Revisiting Reprocessing in South Korea

The U.S. doesn’t want to hear about it

By Dan Yurman

The Cold War is over and North Korea has another nut job for a political leader, this time it is an untested youth still shy of his 30th birthday. Claims by the United States that South Korea must not pursue uranium enrichment and reprocessing because of the unpredictability of its northern neighbor are getting little traction in Seoul these days. The reason is that South Korea is a major user and exporter of civilian nuclear energy. It wants energy security and to recover the energy value in a growing inventory of spent fuel from its reactors.

According to World Nuclear News, South Korea is now a major nuclear energy country. It won a $20-billion contract to supply four nuclear reactors to the United Arab Emirates. Within the past two months, the UAE nuclear safety agency approved a license for the first unit and construction is underway at a remote site on the shores of the Persian Gulf. Three more South Korean reactors will be built there by 2020.

Today, 23 reactors provide one-third of South Korea’s electricity from 20.7 GWe of plant. The government says it intends to provide 59 percent of electricity from 40 units by 2030.

Nuclear energy remains a strategic priority for South Korea, and capacity is planned to increase by 56 percent to 27.3 GWe by 2020, and then to 43 GWe by 2030.

Revising a 40 year old treaty

Comes now the request by the South Korean government, first aired in October 2010, to revise the bilateral cooperation treaty with the U.S. It has been in place for more than 40 years and it is a cornerstone of U.S./South Korean diplomatic relations.

Many specialists in the field of nonproliferation see a “hard and fast” policy against any expansion of uranium enrichment and spent fuel reprocessing as a key to stopping states like North Korea from pursuing these activities. That strategy hasn’t worked and, as a result, South Korea wants relief from the restriction in the now-decades-old treaty.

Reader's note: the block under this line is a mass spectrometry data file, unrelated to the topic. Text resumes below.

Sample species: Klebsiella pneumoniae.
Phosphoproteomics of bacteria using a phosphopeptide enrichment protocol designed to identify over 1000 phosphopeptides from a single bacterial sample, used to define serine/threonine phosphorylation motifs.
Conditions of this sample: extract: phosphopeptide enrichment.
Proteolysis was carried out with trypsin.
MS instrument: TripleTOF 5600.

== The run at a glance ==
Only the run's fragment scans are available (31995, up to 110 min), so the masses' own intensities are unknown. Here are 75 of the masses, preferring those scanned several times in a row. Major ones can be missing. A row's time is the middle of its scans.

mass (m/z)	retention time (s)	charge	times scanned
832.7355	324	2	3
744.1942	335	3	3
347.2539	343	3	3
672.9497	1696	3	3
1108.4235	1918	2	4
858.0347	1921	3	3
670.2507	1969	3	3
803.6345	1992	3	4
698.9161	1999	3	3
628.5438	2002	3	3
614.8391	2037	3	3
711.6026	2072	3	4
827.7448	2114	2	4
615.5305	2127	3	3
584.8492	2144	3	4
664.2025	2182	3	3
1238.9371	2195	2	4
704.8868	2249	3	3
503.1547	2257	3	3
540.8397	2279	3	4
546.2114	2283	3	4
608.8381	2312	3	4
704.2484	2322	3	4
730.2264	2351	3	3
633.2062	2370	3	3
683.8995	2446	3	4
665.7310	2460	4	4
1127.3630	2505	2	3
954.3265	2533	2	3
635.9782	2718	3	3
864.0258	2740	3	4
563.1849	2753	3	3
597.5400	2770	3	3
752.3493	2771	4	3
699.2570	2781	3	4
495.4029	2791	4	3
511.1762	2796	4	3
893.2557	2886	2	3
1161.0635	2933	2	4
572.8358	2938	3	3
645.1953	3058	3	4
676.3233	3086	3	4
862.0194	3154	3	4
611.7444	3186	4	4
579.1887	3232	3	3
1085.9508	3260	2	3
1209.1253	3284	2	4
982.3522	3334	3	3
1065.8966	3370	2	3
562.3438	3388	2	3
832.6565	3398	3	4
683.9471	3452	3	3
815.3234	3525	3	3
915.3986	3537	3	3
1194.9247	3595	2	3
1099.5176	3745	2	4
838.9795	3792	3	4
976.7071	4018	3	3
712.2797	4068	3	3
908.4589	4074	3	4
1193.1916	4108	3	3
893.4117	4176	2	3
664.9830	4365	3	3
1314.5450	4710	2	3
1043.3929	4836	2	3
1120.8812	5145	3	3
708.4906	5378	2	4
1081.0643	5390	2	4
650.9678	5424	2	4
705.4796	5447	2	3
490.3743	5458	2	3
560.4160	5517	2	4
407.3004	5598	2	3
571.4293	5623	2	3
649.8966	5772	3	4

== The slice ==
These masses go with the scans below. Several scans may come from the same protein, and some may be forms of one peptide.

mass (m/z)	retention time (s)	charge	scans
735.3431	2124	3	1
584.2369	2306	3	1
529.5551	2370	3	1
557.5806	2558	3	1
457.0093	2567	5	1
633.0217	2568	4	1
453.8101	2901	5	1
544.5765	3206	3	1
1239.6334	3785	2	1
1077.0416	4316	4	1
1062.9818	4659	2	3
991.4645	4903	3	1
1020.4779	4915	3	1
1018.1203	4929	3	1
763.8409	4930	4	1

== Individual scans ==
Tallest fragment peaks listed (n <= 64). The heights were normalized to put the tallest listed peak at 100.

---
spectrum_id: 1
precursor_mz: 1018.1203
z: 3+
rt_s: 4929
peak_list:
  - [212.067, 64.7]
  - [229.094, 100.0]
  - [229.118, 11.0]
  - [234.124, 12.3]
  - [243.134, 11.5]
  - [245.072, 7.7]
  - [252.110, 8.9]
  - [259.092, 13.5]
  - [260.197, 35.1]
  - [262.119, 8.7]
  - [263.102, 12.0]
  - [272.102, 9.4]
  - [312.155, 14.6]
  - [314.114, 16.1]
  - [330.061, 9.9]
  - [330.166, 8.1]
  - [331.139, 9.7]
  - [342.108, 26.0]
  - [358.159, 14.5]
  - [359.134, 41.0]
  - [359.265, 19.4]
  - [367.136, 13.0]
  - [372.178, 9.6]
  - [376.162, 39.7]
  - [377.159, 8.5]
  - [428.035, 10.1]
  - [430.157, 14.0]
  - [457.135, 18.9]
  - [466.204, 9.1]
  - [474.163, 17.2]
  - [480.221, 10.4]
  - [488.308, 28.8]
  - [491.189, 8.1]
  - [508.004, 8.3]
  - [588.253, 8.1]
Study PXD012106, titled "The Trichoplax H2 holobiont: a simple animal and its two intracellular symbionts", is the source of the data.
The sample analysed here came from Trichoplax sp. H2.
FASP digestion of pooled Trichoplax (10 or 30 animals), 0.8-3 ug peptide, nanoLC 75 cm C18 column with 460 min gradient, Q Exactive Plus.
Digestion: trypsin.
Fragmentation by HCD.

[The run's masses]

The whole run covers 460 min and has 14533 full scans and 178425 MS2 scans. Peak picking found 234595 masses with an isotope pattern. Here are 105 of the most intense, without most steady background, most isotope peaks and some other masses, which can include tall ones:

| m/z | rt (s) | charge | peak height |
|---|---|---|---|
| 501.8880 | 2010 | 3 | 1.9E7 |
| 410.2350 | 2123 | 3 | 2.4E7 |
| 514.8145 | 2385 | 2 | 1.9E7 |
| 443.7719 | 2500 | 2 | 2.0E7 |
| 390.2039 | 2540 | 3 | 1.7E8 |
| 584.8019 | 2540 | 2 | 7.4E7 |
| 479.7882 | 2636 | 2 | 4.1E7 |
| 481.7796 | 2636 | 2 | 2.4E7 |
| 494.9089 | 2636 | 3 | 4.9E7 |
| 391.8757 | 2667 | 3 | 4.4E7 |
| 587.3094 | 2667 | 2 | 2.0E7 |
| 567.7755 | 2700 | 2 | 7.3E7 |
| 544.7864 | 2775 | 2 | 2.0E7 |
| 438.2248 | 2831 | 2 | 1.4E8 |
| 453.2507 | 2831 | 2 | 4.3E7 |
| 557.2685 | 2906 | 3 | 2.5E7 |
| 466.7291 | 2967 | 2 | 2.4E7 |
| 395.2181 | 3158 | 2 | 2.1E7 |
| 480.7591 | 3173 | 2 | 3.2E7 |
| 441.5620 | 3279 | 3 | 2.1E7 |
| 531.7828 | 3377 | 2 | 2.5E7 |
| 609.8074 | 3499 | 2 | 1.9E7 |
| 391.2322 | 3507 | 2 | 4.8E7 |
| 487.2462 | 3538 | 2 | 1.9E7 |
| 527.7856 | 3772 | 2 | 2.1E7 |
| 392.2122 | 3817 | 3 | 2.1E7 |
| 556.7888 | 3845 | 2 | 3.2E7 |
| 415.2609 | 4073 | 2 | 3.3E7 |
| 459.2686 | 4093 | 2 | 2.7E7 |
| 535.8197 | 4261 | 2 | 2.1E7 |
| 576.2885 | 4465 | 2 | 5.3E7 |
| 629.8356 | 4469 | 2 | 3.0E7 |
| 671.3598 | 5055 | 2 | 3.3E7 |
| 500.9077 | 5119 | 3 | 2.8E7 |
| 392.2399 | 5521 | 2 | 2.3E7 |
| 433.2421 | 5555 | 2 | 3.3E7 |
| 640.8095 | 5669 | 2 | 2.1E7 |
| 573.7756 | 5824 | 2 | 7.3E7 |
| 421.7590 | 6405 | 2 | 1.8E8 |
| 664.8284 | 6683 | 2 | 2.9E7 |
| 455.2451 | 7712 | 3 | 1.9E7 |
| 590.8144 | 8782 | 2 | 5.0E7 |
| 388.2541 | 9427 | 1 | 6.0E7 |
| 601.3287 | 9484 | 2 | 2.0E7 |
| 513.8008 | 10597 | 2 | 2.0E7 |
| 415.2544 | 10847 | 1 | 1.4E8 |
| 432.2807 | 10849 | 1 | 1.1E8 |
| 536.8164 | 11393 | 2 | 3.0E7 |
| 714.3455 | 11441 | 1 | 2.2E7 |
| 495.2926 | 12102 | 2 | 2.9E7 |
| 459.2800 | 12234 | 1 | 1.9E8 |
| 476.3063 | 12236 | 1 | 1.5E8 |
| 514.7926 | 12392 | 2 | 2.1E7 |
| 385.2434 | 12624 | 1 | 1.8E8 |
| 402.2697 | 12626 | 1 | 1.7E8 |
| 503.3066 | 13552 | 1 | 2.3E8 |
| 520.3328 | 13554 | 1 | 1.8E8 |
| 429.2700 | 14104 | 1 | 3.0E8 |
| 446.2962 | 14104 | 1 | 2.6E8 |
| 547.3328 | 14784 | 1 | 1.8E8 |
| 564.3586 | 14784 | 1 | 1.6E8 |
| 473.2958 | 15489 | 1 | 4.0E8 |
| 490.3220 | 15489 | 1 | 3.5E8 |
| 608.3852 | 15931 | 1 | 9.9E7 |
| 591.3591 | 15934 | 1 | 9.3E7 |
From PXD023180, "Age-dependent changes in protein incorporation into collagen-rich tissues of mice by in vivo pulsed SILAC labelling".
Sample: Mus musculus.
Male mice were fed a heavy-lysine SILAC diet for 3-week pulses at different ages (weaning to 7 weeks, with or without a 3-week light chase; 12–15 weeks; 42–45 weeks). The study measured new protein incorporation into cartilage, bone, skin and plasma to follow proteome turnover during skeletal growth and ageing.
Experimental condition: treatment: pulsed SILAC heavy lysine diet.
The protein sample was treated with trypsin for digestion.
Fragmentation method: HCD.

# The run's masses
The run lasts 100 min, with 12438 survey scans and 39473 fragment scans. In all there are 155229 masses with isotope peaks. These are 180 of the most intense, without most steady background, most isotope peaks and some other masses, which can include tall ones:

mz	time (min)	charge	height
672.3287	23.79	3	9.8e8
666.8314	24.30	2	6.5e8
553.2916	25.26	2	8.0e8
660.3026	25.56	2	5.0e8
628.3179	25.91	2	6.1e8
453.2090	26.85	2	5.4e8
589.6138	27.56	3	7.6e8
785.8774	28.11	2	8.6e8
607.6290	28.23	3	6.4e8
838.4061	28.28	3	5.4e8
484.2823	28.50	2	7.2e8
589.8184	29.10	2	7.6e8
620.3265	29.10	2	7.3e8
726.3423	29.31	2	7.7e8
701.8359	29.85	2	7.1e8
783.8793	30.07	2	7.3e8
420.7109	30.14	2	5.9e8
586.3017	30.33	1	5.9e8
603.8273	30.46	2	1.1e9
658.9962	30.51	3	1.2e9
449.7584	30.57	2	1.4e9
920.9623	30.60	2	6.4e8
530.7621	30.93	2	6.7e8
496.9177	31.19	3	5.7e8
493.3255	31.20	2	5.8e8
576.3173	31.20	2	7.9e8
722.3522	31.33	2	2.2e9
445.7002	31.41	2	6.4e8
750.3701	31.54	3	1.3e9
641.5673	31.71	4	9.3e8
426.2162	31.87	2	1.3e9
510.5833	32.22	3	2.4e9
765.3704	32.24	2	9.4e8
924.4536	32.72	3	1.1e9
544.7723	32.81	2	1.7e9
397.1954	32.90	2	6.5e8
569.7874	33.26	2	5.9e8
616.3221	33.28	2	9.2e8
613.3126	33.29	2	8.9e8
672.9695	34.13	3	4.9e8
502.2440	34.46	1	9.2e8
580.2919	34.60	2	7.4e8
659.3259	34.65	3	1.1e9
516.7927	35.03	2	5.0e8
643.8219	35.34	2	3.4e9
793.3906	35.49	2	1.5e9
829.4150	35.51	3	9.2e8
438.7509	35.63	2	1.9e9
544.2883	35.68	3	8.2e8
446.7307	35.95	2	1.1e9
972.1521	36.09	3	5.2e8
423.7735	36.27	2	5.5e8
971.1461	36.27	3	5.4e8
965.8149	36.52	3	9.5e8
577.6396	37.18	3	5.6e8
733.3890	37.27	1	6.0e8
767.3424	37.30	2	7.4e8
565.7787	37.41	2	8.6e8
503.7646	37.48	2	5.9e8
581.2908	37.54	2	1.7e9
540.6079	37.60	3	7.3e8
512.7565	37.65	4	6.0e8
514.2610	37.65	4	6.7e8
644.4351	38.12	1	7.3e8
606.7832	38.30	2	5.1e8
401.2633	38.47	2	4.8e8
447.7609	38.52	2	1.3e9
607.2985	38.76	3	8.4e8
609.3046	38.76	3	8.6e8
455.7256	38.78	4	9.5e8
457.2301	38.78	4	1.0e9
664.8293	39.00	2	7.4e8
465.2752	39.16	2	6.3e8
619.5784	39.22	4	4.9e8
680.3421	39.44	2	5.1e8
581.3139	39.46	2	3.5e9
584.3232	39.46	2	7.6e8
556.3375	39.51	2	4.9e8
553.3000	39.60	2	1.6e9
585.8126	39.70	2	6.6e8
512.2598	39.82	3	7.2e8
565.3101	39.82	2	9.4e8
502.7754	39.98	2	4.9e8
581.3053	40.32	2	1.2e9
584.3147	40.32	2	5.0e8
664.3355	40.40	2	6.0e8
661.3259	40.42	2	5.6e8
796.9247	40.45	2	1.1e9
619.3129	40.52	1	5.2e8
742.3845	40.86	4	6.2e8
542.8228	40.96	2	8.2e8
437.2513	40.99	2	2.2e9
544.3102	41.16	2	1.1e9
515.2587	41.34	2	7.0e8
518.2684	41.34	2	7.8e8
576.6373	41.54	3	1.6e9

Negotiations over changes to the treaty have been going on since last December, but appear to be stalemated around a key set of issues. It is a delicate dance, as diplomats like to say, because if the U.S. leans too heavily on South Korea, it could sour relations between the two countries and spawn nationalist sentiment that might lead to a nuclear weapons program. Since the 1950s, South Korea has depended on the U.S. nuclear arsenal as a shield against aggression from its neighbor to the north.

Spent fuel with no place to put it?

But South Korea doesn’t appear to want its own weapons. Instead, what it has told the U.S. is that it wants to reprocess fuel from its growing commercial fleet and to create fuel for new reactors. The country has more than 10,000 tonnes of spent fuel stored at its civilian reactors. It is producing 700 tonnes per year of spent fuel and expects to run out of space by 2016. A geologic repository in the densely populated country seems out of the question.

The trouble is that the current treaty inked in 1972 allows South Korea to import nuclear reactor technology in return for a ban on enrichment and reprocessing. South Korea’s first commercial nuclear reactor entered revenue service in 1978 and the latest in 2012.

The big issue on the reprocessing side is what will be done with the plutonium extracted from the spent fuel. U.S. nonproliferation experts claim that its mere presence in South Korea, regardless of international controls and inspections, will inflame relations with North Korea. South Korean government officials call this reasoning nonsense, since North Korea has already been producing plutonium and has its own uranium enrichment capabilities.

Gary Samore, Special Assistant to the President and White House Coordinator for Arms Control and Weapons of Mass Destruction, Proliferation, and Terrorism

The current position of the U.S. government, as expressed by its chief negotiator Gary Samore, is that it does not want to change the treaty.

Instead, the U.S. wants South Korea to continue to get its nuclear fuel from France or the U.S. The country gets up to 30 percent per year of its nuclear fuel from the U.S. and the rest from France.

What’s good for the goose?

For its part, South Korea calls this position hypocritical, pointing out that Japan enriches uranium and reprocesses spent fuel. Even more to this point, South Korea says that the U.S., for strategic reasons, supported India’s request to join the Nuclear Suppliers Group even though India conducted nuclear weapons tests in 1974 and 1988. In short, South Korea is not buying what it calls a “double standard” from the U.S.

In response, U.S. diplomats have let slip to South Korean news media that they harbor a “deep distrust” of South Korea’s intentions due to a clandestine weapons effort that briefly operated in the 1970s under then President Park Jung-hee.

A face-saving plan offered in principle by the U.S. is for South Korea to adopt a so-called “proliferation resistant” technology for reprocessing fuel called pyroprocessing. The method does not initially separate plutonium in a way that allows it to be refined for use in a nuclear weapon. The U.S. has offered South Korea financial assistance to conduct tests on the technology. Critics call this a diplomatic fig leaf, saying that eventually weapons grade material could be extracted if the country really wants it.